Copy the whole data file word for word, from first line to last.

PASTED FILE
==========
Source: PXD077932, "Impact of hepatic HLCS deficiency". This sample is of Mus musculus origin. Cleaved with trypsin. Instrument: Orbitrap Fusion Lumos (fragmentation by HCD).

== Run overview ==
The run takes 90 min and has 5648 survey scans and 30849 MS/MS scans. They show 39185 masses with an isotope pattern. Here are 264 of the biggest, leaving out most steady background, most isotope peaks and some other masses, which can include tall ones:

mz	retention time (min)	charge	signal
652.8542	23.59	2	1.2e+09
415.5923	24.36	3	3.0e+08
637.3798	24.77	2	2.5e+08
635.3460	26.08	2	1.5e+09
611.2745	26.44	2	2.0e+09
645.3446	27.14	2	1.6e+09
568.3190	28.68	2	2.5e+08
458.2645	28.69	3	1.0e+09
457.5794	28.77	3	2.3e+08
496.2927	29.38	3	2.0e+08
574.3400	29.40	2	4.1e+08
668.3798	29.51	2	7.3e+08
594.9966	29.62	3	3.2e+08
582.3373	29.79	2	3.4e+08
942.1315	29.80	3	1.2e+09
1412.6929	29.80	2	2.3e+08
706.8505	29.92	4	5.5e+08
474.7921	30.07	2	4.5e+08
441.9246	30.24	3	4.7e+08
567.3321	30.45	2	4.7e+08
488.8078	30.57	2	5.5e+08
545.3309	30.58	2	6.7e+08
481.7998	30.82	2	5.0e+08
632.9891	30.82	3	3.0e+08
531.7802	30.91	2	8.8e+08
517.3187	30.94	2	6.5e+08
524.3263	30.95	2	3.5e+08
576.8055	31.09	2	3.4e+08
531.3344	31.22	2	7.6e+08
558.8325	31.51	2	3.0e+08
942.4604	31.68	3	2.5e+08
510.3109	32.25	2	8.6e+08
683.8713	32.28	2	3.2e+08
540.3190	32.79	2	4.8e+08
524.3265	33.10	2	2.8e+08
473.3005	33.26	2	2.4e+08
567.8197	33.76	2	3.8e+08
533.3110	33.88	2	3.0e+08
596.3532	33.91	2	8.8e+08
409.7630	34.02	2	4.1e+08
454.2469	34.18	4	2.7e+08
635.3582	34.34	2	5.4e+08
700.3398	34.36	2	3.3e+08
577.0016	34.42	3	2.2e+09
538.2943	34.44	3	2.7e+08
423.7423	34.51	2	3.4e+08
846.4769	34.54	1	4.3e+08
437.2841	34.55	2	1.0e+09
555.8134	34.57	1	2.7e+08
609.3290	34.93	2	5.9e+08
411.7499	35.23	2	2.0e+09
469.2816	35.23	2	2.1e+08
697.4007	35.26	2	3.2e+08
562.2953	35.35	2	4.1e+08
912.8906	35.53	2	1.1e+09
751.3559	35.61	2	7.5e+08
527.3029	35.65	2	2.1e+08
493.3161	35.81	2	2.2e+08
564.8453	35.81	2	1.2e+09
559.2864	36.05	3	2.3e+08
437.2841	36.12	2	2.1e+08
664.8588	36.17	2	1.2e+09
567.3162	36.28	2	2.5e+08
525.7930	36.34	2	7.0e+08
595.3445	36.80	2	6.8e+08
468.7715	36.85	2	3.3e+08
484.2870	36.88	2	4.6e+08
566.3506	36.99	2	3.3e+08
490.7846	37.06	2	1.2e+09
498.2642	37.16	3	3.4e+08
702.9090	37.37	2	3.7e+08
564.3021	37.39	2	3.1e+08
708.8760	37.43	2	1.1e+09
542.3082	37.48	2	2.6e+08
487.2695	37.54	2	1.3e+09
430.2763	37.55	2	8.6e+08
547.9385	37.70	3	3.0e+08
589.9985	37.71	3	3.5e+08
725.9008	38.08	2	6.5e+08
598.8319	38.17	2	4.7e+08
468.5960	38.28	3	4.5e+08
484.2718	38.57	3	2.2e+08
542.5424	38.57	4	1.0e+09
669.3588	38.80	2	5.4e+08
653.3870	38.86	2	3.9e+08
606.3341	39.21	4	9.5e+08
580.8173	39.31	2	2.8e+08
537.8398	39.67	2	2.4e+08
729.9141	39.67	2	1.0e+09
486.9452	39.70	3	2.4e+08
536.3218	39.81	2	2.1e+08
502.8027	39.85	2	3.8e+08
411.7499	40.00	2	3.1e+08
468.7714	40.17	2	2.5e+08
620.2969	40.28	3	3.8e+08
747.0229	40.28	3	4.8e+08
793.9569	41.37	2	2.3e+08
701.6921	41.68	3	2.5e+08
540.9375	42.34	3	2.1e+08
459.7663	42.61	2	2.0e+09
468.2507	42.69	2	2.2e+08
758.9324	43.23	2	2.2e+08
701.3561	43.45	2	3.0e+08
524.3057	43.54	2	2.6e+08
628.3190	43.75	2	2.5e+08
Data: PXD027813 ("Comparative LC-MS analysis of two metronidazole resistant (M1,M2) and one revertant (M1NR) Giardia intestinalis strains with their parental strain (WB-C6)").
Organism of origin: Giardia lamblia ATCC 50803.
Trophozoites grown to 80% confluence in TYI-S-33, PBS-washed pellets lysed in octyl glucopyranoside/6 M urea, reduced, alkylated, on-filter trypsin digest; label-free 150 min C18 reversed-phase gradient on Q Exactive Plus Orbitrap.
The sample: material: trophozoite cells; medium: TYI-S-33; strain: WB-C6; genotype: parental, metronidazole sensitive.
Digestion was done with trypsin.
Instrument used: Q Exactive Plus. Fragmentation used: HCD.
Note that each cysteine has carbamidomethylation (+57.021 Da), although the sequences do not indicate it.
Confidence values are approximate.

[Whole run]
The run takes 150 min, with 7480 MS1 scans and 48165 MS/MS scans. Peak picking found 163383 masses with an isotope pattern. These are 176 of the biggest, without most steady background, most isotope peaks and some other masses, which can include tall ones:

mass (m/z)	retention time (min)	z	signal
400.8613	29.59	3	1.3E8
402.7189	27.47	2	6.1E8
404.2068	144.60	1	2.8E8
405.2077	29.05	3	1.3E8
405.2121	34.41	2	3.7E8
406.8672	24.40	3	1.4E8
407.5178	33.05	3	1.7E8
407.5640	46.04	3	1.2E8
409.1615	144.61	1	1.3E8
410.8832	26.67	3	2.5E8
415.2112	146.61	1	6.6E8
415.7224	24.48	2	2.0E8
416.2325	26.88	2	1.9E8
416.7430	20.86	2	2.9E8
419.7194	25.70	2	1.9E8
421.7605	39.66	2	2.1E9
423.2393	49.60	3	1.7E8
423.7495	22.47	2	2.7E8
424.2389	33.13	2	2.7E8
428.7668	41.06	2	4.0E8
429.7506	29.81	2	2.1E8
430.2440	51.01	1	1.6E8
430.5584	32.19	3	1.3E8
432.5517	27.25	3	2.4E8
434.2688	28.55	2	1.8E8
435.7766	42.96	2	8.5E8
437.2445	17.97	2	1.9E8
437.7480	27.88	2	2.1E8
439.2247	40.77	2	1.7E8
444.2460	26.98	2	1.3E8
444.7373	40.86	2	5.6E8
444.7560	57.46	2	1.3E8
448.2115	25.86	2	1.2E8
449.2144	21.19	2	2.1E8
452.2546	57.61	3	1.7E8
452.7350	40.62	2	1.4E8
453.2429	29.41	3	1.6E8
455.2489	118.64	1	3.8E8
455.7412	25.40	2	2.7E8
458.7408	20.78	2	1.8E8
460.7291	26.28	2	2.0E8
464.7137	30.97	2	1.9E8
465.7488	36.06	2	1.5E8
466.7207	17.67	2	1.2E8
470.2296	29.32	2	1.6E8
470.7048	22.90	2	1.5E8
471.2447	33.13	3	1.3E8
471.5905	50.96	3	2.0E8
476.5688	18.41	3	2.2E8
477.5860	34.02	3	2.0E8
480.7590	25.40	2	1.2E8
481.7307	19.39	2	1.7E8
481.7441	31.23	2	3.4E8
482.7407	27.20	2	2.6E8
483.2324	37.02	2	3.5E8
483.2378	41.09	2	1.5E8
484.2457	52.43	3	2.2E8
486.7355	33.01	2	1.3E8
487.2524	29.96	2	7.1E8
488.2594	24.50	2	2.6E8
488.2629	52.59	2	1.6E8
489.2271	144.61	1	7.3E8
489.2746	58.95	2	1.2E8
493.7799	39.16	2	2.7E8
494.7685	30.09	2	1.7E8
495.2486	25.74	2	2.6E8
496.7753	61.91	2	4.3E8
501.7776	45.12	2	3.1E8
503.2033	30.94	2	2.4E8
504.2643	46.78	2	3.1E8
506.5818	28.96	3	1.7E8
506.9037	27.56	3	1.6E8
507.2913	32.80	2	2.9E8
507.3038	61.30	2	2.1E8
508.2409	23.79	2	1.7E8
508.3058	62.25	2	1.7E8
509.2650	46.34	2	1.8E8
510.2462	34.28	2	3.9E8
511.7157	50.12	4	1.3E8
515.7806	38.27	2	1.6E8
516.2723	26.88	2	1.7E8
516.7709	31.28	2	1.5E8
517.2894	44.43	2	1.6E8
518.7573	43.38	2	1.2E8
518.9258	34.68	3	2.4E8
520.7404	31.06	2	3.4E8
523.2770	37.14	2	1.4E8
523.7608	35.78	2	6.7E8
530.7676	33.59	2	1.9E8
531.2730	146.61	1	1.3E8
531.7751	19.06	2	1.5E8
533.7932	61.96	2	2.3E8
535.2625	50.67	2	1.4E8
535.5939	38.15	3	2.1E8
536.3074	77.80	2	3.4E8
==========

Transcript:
Source: PXD077932, "Impact of hepatic HLCS deficiency". This sample is of Mus musculus origin. Cleaved with trypsin. Instrument: Orbitrap Fusion Lumos (fragmentation by HCD).

== Run overview ==
The run takes 90 min and has 5648 survey scans and 30849 MS/MS scans. They show 39185 masses with an isotope pattern. Here are 264 of the biggest, leaving out most steady background, most isotope peaks and some other masses, which can include tall ones:

mz	retention time (min)	charge	signal
652.8542	23.59	2	1.2e+09
415.5923	24.36	3	3.0e+08
637.3798	24.77	2	2.5e+08
635.3460	26.08	2	1.5e+09
611.2745	26.44	2	2.0e+09
645.3446	27.14	2	1.6e+09
568.3190	28.68	2	2.5e+08
458.2645	28.69	3	1.0e+09
457.5794	28.77	3	2.3e+08
496.2927	29.38	3	2.0e+08
574.3400	29.40	2	4.1e+08
668.3798	29.51	2	7.3e+08
594.9966	29.62	3	3.2e+08
582.3373	29.79	2	3.4e+08
942.1315	29.80	3	1.2e+09
1412.6929	29.80	2	2.3e+08
706.8505	29.92	4	5.5e+08
474.7921	30.07	2	4.5e+08
441.9246	30.24	3	4.7e+08
567.3321	30.45	2	4.7e+08
488.8078	30.57	2	5.5e+08
545.3309	30.58	2	6.7e+08
481.7998	30.82	2	5.0e+08
632.9891	30.82	3	3.0e+08
531.7802	30.91	2	8.8e+08
517.3187	30.94	2	6.5e+08
524.3263	30.95	2	3.5e+08
576.8055	31.09	2	3.4e+08
531.3344	31.22	2	7.6e+08
558.8325	31.51	2	3.0e+08
942.4604	31.68	3	2.5e+08
510.3109	32.25	2	8.6e+08
683.8713	32.28	2	3.2e+08
540.3190	32.79	2	4.8e+08
524.3265	33.10	2	2.8e+08
473.3005	33.26	2	2.4e+08
567.8197	33.76	2	3.8e+08
533.3110	33.88	2	3.0e+08
596.3532	33.91	2	8.8e+08
409.7630	34.02	2	4.1e+08
454.2469	34.18	4	2.7e+08
635.3582	34.34	2	5.4e+08
700.3398	34.36	2	3.3e+08
577.0016	34.42	3	2.2e+09
538.2943	34.44	3	2.7e+08
423.7423	34.51	2	3.4e+08
846.4769	34.54	1	4.3e+08
437.2841	34.55	2	1.0e+09
555.8134	34.57	1	2.7e+08
609.3290	34.93	2	5.9e+08
411.7499	35.23	2	2.0e+09
469.2816	35.23	2	2.1e+08
697.4007	35.26	2	3.2e+08
562.2953	35.35	2	4.1e+08
912.8906	35.53	2	1.1e+09
751.3559	35.61	2	7.5e+08
527.3029	35.65	2	2.1e+08
493.3161	35.81	2	2.2e+08
564.8453	35.81	2	1.2e+09
559.2864	36.05	3	2.3e+08
437.2841	36.12	2	2.1e+08
664.8588	36.17	2	1.2e+09
567.3162	36.28	2	2.5e+08
525.7930	36.34	2	7.0e+08
595.3445	36.80	2	6.8e+08
468.7715	36.85	2	3.3e+08
484.2870	36.88	2	4.6e+08
566.3506	36.99	2	3.3e+08
490.7846	37.06	2	1.2e+09
498.2642	37.16	3	3.4e+08
702.9090	37.37	2	3.7e+08
564.3021	37.39	2	3.1e+08
708.8760	37.43	2	1.1e+09
542.3082	37.48	2	2.6e+08
487.2695	37.54	2	1.3e+09
430.2763	37.55	2	8.6e+08
547.9385	37.70	3	3.0e+08
589.9985	37.71	3	3.5e+08
725.9008	38.08	2	6.5e+08
598.8319	38.17	2	4.7e+08
468.5960	38.28	3	4.5e+08
484.2718	38.57	3	2.2e+08
542.5424	38.57	4	1.0e+09
669.3588	38.80	2	5.4e+08
653.3870	38.86	2	3.9e+08
606.3341	39.21	4	9.5e+08
580.8173	39.31	2	2.8e+08
537.8398	39.67	2	2.4e+08
729.9141	39.67	2	1.0e+09
486.9452	39.70	3	2.4e+08
536.3218	39.81	2	2.1e+08
502.8027	39.85	2	3.8e+08
411.7499	40.00	2	3.1e+08
468.7714	40.17	2	2.5e+08
620.2969	40.28	3	3.8e+08
747.0229	40.28	3	4.8e+08
793.9569	41.37	2	2.3e+08
701.6921	41.68	3	2.5e+08
540.9375	42.34	3	2.1e+08
459.7663	42.61	2	2.0e+09
468.2507	42.69	2	2.2e+08
758.9324	43.23	2	2.2e+08
701.3561	43.45	2	3.0e+08
524.3057	43.54	2	2.6e+08
628.3190	43.75	2	2.5e+08
Data: PXD027813 ("Comparative LC-MS analysis of two metronidazole resistant (M1,M2) and one revertant (M1NR) Giardia intestinalis strains with their parental strain (WB-C6)").
Organism of origin: Giardia lamblia ATCC 50803.
Trophozoites grown to 80% confluence in TYI-S-33, PBS-washed pellets lysed in octyl glucopyranoside/6 M urea, reduced, alkylated, on-filter trypsin digest; label-free 150 min C18 reversed-phase gradient on Q Exactive Plus Orbitrap.
The sample: material: trophozoite cells; medium: TYI-S-33; strain: WB-C6; genotype: parental, metronidazole sensitive.
Digestion was done with trypsin.
Instrument used: Q Exactive Plus. Fragmentation used: HCD.
Note that each cysteine has carbamidomethylation (+57.021 Da), although the sequences do not indicate it.
Confidence values are approximate.

[Whole run]
The run takes 150 min, with 7480 MS1 scans and 48165 MS/MS scans. Peak picking found 163383 masses with an isotope pattern. These are 176 of the biggest, without most steady background, most isotope peaks and some other masses, which can include tall ones:

mass (m/z)	retention time (min)	z	signal
400.8613	29.59	3	1.3E8
402.7189	27.47	2	6.1E8
404.2068	144.60	1	2.8E8
405.2077	29.05	3	1.3E8
405.2121	34.41	2	3.7E8
406.8672	24.40	3	1.4E8
407.5178	33.05	3	1.7E8
407.5640	46.04	3	1.2E8
409.1615	144.61	1	1.3E8
410.8832	26.67	3	2.5E8
415.2112	146.61	1	6.6E8
415.7224	24.48	2	2.0E8
416.2325	26.88	2	1.9E8
416.7430	20.86	2	2.9E8
419.7194	25.70	2	1.9E8
421.7605	39.66	2	2.1E9
423.2393	49.60	3	1.7E8
423.7495	22.47	2	2.7E8
424.2389	33.13	2	2.7E8
428.7668	41.06	2	4.0E8
429.7506	29.81	2	2.1E8
430.2440	51.01	1	1.6E8
430.5584	32.19	3	1.3E8
432.5517	27.25	3	2.4E8
434.2688	28.55	2	1.8E8
435.7766	42.96	2	8.5E8
437.2445	17.97	2	1.9E8
437.7480	27.88	2	2.1E8
439.2247	40.77	2	1.7E8
444.2460	26.98	2	1.3E8
444.7373	40.86	2	5.6E8
444.7560	57.46	2	1.3E8
448.2115	25.86	2	1.2E8
449.2144	21.19	2	2.1E8
452.2546	57.61	3	1.7E8
452.7350	40.62	2	1.4E8
453.2429	29.41	3	1.6E8
455.2489	118.64	1	3.8E8
455.7412	25.40	2	2.7E8
458.7408	20.78	2	1.8E8
460.7291	26.28	2	2.0E8
464.7137	30.97	2	1.9E8
465.7488	36.06	2	1.5E8
466.7207	17.67	2	1.2E8
470.2296	29.32	2	1.6E8
470.7048	22.90	2	1.5E8
471.2447	33.13	3	1.3E8
471.5905	50.96	3	2.0E8
476.5688	18.41	3	2.2E8
477.5860	34.02	3	2.0E8
480.7590	25.40	2	1.2E8
481.7307	19.39	2	1.7E8
481.7441	31.23	2	3.4E8
482.7407	27.20	2	2.6E8
483.2324	37.02	2	3.5E8
483.2378	41.09	2	1.5E8
484.2457	52.43	3	2.2E8
486.7355	33.01	2	1.3E8
487.2524	29.96	2	7.1E8
488.2594	24.50	2	2.6E8
488.2629	52.59	2	1.6E8
489.2271	144.61	1	7.3E8
489.2746	58.95	2	1.2E8
493.7799	39.16	2	2.7E8
494.7685	30.09	2	1.7E8
495.2486	25.74	2	2.6E8
496.7753	61.91	2	4.3E8
501.7776	45.12	2	3.1E8
503.2033	30.94	2	2.4E8
504.2643	46.78	2	3.1E8
506.5818	28.96	3	1.7E8
506.9037	27.56	3	1.6E8
507.2913	32.80	2	2.9E8
507.3038	61.30	2	2.1E8
508.2409	23.79	2	1.7E8
508.3058	62.25	2	1.7E8
509.2650	46.34	2	1.8E8
510.2462	34.28	2	3.9E8
511.7157	50.12	4	1.3E8
515.7806	38.27	2	1.6E8
516.2723	26.88	2	1.7E8
516.7709	31.28	2	1.5E8
517.2894	44.43	2	1.6E8
518.7573	43.38	2	1.2E8
518.9258	34.68	3	2.4E8
520.7404	31.06	2	3.4E8
523.2770	37.14	2	1.4E8
523.7608	35.78	2	6.7E8
530.7676	33.59	2	1.9E8
531.2730	146.61	1	1.3E8
531.7751	19.06	2	1.5E8
533.7932	61.96	2	2.3E8
535.2625	50.67	2	1.4E8
535.5939	38.15	3	2.1E8
536.3074	77.80	2	3.4E8